I was, it seems from my reading, not really aware, not fully cognizant of just how bad it was. But then, it looks eerily familiar – some of the photos look just like those taken during the Occupy Wall Street protests. Am I merely juxtaposing my own feelings on it, conflating the two? After all, I was there. Wasn’t I?

Growing up in Canada, I never experienced the clashes that rocked America, especially in the Fifties and Sixties.* I saw the marches, the riots on the TV news, but never really felt their impact at home. Nor understood what they meant. Racism was such a bizarre, foreign concept that it didn’t make any sense.

I watched with youthful fascination at the stark black and white images of the protesters being set upon by police dogs, beaten by police batons, hosed with water cannon as they marched – mostly peacefully – for the right to sit in the front of a bus, use a washroom, to vote or have their children attend a school. Black and white, white vs black.

It simply didn’t make sense. Were people being beaten, even killed by those appointed or elected to protect them? People had to fight, often against violent reaction for the simple right to vote in a democracy? Why were others using brutality, violence and fear to prevent them? There was no logic, no sanity to any of it.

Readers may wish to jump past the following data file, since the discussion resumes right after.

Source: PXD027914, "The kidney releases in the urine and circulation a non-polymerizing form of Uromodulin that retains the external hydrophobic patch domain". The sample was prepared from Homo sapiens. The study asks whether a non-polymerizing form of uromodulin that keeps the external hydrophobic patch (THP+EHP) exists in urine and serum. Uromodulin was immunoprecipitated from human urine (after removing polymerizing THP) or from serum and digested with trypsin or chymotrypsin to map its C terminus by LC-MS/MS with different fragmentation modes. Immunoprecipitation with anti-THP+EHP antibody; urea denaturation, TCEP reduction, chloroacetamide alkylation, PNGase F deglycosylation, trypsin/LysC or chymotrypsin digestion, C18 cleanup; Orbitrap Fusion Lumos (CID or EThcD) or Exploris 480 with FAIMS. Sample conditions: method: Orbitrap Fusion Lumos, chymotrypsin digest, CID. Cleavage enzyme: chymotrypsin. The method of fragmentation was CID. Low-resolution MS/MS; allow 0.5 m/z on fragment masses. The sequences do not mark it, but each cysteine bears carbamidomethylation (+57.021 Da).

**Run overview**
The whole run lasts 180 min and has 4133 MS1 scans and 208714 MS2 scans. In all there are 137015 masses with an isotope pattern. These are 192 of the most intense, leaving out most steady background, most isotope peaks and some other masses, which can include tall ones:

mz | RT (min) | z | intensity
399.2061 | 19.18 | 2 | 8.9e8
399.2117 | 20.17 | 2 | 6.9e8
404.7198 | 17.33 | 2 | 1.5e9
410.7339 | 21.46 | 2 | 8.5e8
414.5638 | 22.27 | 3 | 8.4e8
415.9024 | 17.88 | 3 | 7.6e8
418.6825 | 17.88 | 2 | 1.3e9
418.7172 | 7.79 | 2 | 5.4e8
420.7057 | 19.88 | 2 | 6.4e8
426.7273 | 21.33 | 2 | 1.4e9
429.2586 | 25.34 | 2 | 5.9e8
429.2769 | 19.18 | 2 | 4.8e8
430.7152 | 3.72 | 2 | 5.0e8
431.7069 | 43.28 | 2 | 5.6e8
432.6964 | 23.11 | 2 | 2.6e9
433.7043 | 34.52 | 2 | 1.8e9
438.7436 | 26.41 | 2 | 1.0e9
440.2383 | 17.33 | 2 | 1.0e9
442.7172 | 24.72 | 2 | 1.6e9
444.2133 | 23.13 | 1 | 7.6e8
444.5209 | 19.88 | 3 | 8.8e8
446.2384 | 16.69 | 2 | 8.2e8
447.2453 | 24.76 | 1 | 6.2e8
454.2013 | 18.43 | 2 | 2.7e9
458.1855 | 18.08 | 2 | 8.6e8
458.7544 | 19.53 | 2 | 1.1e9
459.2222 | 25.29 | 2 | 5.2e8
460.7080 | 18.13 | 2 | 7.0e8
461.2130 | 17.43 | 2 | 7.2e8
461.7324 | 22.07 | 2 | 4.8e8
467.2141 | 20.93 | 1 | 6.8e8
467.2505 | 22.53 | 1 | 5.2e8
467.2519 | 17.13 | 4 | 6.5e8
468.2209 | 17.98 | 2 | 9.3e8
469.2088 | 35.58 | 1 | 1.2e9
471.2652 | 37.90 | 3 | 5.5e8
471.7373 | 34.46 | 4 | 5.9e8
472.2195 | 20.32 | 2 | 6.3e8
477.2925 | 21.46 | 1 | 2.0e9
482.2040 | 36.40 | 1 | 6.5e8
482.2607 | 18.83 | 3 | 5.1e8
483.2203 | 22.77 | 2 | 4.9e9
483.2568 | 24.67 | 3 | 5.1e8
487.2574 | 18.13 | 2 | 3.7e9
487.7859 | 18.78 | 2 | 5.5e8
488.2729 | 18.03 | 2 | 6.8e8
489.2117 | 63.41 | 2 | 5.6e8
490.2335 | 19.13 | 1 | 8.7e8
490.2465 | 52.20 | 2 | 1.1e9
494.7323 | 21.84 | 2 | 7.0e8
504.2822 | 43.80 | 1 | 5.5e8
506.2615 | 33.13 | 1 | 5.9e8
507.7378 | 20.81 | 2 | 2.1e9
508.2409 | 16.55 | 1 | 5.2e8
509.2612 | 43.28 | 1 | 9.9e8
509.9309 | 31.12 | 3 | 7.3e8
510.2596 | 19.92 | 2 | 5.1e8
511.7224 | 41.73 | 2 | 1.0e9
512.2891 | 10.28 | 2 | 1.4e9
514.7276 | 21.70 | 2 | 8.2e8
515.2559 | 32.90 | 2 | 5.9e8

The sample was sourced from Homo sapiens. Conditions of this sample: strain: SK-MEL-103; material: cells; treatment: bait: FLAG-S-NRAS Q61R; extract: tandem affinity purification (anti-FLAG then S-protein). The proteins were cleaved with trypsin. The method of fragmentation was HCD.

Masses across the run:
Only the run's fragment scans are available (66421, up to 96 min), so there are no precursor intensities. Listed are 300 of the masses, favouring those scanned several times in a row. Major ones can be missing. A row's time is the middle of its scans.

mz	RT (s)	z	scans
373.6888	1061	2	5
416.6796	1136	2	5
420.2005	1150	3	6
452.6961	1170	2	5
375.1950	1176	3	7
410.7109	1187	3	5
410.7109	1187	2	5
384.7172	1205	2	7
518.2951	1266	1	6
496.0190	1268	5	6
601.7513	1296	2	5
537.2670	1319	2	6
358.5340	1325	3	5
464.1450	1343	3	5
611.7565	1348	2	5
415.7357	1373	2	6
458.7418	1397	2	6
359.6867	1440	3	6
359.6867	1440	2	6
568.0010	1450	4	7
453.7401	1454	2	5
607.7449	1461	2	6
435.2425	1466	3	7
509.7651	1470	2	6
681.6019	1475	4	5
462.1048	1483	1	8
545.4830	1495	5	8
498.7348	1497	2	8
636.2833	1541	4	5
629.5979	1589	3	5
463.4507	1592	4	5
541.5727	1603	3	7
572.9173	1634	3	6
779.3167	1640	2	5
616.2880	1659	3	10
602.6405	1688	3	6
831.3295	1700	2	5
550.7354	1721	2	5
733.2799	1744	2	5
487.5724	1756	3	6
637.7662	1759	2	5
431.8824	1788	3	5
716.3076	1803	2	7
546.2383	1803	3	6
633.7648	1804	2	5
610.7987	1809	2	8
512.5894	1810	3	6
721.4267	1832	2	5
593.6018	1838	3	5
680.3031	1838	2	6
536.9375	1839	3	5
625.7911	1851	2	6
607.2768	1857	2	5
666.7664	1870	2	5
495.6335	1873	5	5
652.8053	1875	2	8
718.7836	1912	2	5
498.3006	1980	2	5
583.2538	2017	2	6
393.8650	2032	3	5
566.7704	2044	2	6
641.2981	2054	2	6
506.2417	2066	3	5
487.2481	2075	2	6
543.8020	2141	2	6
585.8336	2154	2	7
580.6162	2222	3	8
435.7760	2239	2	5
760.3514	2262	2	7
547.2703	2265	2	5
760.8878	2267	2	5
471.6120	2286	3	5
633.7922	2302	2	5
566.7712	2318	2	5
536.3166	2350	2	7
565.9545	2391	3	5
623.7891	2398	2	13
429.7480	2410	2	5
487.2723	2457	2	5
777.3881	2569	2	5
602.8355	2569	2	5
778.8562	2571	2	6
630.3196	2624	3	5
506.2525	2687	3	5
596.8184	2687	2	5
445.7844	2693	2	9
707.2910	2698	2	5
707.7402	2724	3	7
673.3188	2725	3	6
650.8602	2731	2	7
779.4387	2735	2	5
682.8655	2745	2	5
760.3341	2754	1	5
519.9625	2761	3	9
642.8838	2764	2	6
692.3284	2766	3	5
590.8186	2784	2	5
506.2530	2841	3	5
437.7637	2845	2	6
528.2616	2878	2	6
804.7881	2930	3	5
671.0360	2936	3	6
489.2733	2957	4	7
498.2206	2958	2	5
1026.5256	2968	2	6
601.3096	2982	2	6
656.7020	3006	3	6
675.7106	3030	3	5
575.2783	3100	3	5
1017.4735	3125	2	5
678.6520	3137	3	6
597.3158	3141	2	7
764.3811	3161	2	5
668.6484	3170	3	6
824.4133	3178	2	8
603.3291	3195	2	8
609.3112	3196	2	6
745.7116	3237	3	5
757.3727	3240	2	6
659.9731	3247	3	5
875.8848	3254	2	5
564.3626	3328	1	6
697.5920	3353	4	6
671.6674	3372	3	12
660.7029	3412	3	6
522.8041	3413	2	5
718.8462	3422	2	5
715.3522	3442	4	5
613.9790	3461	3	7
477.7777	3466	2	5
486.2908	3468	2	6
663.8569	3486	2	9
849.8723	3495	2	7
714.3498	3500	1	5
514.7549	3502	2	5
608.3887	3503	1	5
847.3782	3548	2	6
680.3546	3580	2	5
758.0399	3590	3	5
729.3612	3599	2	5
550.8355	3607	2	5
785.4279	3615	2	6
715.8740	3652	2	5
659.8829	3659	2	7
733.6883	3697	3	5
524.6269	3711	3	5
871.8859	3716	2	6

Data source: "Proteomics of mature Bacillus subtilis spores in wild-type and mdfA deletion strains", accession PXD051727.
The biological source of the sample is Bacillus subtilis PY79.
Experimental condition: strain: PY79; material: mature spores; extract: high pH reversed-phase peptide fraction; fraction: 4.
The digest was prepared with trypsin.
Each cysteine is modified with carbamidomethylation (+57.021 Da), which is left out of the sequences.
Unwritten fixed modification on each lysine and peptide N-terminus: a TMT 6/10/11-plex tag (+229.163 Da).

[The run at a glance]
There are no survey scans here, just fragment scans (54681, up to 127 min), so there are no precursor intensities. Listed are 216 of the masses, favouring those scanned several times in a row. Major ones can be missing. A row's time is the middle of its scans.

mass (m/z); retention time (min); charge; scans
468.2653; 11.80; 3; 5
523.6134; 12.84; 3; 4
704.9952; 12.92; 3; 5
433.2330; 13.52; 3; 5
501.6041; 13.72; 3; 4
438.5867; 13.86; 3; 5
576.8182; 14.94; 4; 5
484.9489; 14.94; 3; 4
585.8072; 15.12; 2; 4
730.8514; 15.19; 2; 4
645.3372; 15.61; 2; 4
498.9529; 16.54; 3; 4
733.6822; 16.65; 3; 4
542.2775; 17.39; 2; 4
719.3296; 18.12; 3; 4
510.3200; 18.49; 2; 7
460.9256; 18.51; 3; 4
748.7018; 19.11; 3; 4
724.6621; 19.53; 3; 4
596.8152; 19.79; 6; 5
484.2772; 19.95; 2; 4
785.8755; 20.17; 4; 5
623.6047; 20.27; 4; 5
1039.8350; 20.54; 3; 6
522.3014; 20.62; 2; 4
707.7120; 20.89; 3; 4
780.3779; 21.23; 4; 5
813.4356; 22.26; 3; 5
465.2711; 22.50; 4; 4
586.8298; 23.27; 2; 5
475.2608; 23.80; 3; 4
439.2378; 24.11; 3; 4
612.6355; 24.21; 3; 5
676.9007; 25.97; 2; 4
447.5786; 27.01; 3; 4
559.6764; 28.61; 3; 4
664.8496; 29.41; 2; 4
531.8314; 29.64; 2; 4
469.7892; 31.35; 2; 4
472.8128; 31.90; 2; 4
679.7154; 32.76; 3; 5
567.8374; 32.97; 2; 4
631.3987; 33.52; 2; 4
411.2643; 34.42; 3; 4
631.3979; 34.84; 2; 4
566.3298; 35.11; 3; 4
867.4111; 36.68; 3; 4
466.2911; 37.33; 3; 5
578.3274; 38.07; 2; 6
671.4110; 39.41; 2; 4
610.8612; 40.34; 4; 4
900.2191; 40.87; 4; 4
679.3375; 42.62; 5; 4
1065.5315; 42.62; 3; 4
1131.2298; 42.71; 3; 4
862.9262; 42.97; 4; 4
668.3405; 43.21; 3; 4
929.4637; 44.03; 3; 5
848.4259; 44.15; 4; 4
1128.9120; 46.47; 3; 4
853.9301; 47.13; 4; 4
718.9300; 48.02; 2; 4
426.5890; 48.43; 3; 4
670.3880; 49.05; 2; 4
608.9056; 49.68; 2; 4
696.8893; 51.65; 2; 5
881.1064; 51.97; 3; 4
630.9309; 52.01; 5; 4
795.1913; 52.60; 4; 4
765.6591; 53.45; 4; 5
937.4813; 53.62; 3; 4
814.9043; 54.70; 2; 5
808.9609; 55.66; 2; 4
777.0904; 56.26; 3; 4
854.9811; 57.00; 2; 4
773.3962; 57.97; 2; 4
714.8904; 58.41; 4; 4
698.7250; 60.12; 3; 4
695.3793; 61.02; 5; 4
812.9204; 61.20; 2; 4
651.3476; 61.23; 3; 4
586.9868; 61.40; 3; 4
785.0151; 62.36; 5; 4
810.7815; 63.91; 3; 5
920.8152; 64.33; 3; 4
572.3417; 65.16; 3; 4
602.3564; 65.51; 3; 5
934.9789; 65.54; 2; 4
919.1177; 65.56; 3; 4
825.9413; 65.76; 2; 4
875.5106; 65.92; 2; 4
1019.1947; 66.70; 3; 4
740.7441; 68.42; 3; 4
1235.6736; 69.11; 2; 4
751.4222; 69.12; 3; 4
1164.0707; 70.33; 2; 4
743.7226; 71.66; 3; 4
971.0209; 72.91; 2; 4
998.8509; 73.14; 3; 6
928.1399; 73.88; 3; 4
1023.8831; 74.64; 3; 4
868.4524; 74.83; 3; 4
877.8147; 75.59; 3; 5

Not simply because I was young, but also because, as far as I was aware then, racism didn’t exist in our WASP neighbourhood, so there was nothing to compare it with. It certainly wasn’t in our household, in the little bungalow built in one of Toronto’s earliest east-end, post-war suburbs. Race – as a topic of animosity – didn’t exist: not because there were no people of colour, different ethnicities, religions or backgrounds, but rather because those differences simply didn’t matter.

To kids, anyway.** Continue reading

07/7/13

Why are Pickup Trucks so Anti-Pedestrian?


Pickup truck exhaustTake a look at the back of any of today’s pickup trucks. Notice the exhaust pipe, under the vehicle? It points to the right. The same side of the road that pedestrians and cyclists use.*

Notice the bike lane in the photo – that’s where cyclists will be when this truck passes by them. No place to move to avoid the fumes.

1951 truckYet I have seen vintage trucks with that design, as in the photo to the right (even here in town). Several, in fact in just the past week. I don’t know the date of the change from rear to side exhaust, but it seems to be at least two decades old. I also know there are aftermarket kits that will return your exhaust to the rear on pickup trucks.

By design, modern pickup trucks are meant to spew their exhaust directly at pedestrians and cyclists they pass, unlike most cars, vans and even SUVs which exhaust to the rear. And a very few that exhaust to the left.